Reviewed by: Ed Cox
|Featuring:||Tim Allen, Jamie Lee Curtis, Julie Gonzalo, Dan Aykroyd, Jake Busey|
|Producer:||Michael Barnathan, Chris Columbus, Mark Radcliffe|
REVIEWS of other Christmas movies
“No! Ho! Ho!”
Here’s what the distributor says about their film: “Imagine a year without Christmas. No crowded malls, no corny office parties, no fruitcakes, no unwanted presents. That’s just what Luther (Allen) and Nora Krank (Curtis) have in mind when they decide that, just this once, they’ll skip the holiday altogether, despite the fact that they’re usually the most fanatical about it. They might as well, since it won’t be the same without their daughter, who’s away in the tropics. They get the idea to JOIN their daughter in sunny paradise as a surprise, and thus, theirs will be the only house on Hemlock Street without a rooftop Frosty; they won’t be hosting their annual Christmas Eve bash; they aren’t even going to have a tree. But when their daughter surprises THEM by cutting her trip short and returning home for Christmas, there’s a mad scramble to prepare themselves to have the traditional Christmas fanfare on extremely short notice.”
When the producer’s of the movie can’t get the description of the plot exactly right, it gives you an idea the movie is going to have its fits and starts and perhaps never confidently reach the finish line. The daughter is with the Peace Corps in Peru, which may be a tropical climate, but not exactly an island paradise.
Before anyone reads too far and misses this point—here is the main one to offer in the review. THIS IS NOT A CHILDREN’S MOVIE. It is an adult-themed movie that does not cross the PG line, but does use humor in a way that goes way over the head of the children in attendance. If you are expecting to see another in the “Santa Clause” franchise you are going to be disappointed.
Things to watch out for—1 D, 1 H, a few Lord’s name in vain. There are a several jokes regarding “but it’s not even Saturday night” that made me feel uncomfortable sitting with my 12-year-old daughters. Yes, the two main characters are married, but the “will the table hold” was over the top. Add in a yard of cleavage from both a bit-character as well as Ms. Curtis at a tanning booth (as well as Tim Allen in a Speedo), and the visuals in this movie are a little much.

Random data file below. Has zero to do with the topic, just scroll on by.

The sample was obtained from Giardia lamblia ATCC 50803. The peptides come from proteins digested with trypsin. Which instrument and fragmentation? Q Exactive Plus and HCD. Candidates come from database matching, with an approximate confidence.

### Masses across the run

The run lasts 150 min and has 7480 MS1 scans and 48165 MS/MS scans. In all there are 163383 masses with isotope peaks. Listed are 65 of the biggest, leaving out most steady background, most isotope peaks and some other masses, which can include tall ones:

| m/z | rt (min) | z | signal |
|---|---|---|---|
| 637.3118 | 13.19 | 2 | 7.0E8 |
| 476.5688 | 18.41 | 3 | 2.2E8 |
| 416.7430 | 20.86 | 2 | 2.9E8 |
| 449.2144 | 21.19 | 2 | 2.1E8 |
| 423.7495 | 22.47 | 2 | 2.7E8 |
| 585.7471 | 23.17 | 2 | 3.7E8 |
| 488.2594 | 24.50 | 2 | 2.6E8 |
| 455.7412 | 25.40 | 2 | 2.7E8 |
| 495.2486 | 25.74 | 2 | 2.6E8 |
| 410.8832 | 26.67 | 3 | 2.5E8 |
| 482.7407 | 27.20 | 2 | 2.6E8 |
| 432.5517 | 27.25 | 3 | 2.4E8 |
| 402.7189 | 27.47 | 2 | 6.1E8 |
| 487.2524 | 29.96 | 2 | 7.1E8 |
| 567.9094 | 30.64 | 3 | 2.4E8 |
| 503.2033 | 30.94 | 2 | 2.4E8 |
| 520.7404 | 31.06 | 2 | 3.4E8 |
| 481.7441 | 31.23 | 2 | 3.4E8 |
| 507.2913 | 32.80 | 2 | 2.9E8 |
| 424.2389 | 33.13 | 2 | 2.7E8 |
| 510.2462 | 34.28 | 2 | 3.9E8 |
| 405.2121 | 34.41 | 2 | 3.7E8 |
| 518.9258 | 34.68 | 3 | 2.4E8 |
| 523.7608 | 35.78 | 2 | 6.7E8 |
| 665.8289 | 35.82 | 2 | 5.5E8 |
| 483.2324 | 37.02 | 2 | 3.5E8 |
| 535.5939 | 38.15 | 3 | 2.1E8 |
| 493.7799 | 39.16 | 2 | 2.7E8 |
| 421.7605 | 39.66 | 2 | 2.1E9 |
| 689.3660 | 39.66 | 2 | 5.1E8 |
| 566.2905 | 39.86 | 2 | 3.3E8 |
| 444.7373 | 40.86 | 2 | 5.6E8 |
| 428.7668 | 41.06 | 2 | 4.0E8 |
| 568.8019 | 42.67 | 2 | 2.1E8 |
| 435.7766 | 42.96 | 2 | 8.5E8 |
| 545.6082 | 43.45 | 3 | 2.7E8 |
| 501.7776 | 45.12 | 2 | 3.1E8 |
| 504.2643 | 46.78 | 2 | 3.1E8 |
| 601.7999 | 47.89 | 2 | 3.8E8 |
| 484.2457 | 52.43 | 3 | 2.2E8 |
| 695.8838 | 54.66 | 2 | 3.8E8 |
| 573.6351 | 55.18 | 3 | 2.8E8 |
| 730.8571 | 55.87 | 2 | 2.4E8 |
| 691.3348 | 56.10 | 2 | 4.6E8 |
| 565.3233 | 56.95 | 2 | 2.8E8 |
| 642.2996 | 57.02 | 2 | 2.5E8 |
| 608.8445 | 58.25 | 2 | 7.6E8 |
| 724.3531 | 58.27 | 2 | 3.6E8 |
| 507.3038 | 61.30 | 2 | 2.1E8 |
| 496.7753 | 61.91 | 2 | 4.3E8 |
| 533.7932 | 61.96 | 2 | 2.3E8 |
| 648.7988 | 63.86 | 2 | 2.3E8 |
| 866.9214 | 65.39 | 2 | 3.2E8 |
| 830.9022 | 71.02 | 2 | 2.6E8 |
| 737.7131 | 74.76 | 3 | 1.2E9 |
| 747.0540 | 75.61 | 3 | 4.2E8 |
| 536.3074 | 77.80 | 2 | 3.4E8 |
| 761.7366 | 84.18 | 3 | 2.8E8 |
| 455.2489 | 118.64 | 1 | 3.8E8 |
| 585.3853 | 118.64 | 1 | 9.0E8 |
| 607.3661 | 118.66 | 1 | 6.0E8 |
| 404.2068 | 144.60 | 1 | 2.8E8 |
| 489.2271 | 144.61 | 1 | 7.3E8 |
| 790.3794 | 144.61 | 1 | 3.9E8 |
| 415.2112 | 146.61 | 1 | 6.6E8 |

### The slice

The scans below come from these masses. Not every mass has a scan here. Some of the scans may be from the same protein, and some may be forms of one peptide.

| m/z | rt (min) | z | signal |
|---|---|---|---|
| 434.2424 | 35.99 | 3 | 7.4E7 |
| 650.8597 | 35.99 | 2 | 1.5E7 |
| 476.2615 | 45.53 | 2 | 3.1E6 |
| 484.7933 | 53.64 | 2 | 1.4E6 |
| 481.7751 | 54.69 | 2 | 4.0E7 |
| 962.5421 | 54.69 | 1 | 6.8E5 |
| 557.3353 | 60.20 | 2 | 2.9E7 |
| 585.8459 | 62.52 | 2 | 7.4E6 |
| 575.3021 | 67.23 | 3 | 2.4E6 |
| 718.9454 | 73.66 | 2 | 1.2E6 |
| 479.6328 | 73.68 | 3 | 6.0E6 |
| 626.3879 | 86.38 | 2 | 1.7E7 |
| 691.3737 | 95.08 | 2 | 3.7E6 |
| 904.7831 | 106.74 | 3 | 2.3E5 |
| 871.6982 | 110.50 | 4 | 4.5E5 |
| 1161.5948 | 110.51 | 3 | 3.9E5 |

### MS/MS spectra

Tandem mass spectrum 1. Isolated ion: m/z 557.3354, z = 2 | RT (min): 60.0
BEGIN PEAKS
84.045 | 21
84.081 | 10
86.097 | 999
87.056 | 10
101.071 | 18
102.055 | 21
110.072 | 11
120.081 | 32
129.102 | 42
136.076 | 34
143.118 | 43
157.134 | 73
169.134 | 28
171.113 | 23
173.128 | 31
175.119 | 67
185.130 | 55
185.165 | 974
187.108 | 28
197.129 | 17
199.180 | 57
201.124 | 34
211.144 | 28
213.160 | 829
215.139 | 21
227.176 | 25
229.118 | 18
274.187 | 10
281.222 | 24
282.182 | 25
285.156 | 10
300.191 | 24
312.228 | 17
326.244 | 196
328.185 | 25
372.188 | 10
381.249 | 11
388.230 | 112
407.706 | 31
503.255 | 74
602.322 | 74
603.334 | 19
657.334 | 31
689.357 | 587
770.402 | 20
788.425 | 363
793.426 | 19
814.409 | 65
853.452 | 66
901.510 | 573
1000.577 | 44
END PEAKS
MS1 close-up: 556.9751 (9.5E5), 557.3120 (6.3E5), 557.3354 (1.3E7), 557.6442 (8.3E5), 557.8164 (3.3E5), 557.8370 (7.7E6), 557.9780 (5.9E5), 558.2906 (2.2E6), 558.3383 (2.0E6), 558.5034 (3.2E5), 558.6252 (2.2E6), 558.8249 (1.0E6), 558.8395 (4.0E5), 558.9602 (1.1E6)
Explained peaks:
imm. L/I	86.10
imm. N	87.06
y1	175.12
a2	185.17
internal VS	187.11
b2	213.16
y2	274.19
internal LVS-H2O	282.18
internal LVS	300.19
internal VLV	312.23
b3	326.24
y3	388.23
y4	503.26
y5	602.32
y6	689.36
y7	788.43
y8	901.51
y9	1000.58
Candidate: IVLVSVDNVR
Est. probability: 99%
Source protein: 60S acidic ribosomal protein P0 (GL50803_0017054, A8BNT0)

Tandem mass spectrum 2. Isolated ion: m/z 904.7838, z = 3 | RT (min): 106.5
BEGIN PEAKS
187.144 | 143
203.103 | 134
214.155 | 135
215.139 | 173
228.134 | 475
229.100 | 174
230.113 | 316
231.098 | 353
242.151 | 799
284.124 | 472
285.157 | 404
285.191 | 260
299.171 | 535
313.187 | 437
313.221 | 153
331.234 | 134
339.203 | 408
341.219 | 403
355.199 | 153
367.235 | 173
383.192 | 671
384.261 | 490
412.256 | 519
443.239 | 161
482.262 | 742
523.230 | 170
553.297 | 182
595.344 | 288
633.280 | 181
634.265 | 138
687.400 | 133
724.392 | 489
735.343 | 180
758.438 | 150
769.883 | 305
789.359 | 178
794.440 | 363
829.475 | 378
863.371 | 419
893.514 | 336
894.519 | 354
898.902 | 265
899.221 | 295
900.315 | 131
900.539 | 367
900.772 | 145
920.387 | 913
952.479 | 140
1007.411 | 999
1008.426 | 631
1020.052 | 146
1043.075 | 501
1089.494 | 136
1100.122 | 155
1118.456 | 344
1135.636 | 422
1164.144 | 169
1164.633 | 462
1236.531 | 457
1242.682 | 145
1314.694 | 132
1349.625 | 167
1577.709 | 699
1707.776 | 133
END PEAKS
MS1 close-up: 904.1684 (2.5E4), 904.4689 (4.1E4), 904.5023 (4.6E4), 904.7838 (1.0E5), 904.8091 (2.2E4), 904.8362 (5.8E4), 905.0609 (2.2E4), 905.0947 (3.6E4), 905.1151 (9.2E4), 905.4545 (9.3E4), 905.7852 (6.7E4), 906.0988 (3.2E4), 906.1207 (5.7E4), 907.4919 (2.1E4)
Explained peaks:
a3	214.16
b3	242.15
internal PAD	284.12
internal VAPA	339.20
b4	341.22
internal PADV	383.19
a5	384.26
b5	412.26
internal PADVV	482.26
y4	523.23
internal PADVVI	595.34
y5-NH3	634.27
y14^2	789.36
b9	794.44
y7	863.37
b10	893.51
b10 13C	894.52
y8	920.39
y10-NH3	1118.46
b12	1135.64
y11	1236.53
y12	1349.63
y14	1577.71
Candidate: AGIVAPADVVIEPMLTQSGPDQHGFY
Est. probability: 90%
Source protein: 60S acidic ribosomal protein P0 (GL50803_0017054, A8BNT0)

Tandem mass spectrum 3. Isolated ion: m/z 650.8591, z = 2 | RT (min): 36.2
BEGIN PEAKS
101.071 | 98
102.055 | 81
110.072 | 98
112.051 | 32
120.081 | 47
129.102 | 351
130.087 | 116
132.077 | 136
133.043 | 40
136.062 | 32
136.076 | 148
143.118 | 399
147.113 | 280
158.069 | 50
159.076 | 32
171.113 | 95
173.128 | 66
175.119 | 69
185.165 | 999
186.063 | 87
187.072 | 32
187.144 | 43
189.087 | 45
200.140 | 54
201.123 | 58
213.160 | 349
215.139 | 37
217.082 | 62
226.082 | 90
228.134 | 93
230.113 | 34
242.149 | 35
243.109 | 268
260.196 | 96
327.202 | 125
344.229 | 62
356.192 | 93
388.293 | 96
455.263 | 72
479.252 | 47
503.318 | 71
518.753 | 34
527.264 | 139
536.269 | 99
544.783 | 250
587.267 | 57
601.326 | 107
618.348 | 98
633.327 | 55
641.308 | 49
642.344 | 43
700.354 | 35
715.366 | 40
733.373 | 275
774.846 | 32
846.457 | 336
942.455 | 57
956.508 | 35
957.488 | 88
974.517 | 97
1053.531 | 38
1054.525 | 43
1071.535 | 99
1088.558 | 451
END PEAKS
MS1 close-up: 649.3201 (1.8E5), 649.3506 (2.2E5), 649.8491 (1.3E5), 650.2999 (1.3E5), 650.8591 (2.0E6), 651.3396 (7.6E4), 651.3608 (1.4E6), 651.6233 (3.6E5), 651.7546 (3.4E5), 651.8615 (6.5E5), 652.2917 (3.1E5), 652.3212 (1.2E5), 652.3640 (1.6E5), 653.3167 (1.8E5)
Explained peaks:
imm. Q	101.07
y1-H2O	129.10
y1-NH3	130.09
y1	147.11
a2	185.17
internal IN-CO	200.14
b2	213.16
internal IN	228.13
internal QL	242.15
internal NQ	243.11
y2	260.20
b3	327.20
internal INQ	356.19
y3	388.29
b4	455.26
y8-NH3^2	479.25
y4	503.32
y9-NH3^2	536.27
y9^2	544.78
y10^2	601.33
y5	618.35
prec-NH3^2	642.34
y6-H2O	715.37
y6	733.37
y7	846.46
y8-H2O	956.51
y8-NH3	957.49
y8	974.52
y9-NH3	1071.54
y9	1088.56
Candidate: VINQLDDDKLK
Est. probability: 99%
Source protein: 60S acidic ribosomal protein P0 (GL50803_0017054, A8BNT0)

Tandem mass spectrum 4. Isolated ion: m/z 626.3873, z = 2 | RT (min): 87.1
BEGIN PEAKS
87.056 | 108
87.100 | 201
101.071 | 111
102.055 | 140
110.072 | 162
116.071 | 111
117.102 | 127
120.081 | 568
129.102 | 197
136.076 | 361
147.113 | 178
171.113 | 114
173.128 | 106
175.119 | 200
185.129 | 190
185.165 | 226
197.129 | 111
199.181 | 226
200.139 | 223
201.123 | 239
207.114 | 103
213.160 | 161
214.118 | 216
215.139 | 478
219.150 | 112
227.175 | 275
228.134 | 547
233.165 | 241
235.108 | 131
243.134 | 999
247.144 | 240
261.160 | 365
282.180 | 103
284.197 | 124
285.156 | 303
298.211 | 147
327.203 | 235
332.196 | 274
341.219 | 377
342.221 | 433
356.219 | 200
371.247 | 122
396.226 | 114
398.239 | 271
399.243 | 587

Anytime Hollywood makes a “Christmas” movie, you have a conflict of interest between the world view and a Christ-centered view. Your eschatology will not be challenged with this movie as all references to Christmas are white icing feel good with no messy references to Christ that make Hollywood want to wear oven mitts.
See our special section on the true meaning of Christmas
The standard fare is man thinks of self, world reacts in horror, man reflects, man changes self. As we know from Scripture, none are worthy, no not one. We do not have the ability to change except that which is granted by God through the Holy Spirit to change the heart and therefore the life.
The only two references to “church” in the film is an argument between husband and wife about whether they will make a donation to the church as they always do. The argument was not about whether they are honoring the teachings of scripture about money management and tithing (the most talked about subject in the Bible), but rather treat this issue in the same breath as buying the annual Police calendar. The second is a mall scene with Jamie Lee Curtis in a bikini designed for a younger woman, only to be discovered by her priest.
I wanted so desperately for this movie to work. The joy of having Tim Allen and Jamie Lee Curtis in a movie together under a family theme seemed to hold such promise. But I’m afraid I must report that the movie just does not work. It comes across as white cake that is sprinkled with a few funny gags that could easily be placed anywhere on the cake for effect. It is indeed as if the left hand of the movie didn’t know what the right hand was doing.
Our audience at the 11:10AM showing had a number of young children in attendance, so my comments about this being adult humor is field tested—they just sat there and ate their popcorn. I do need to clarify that this is not adult in the common use of four letter words as supposedly “adult” language. Rather, the humor is steeped in situations that only adults will appreciate (the husband trying desperately to please his wife in the placement of outdoor lights to no avail, only to be electrically shocked and fall into the shrubs for his effort). You have to have lived that type of moment to really appreciate it. Having an adult child bring home a boyfriend who has asked for her hand in marriage is another example. An empty nester moment, one lost on tweeners and below.
The movie sits in at about 1 hour and 50 minutes and leaves a bland taste in the mouth. Leave the young kids at home, the money will only be wasted. Rent “Elf” for them which has more of a kid flavor. As for your teenagers and adults, this movie is not going to clear the fence; it will be on store shelves next Christmas in the $5.99 bargain bin.
See our personal interview with Tim Allen, Dan Aykroyd and one of the producers of “Christmas with the Kranks.”
If you do end up seeing the movie, here are some things to watch for and talk with your children about (for there are positives nestled in the branches of the script).
Violence: Minor / Profanity: Minor / Sex/Nudity: Minor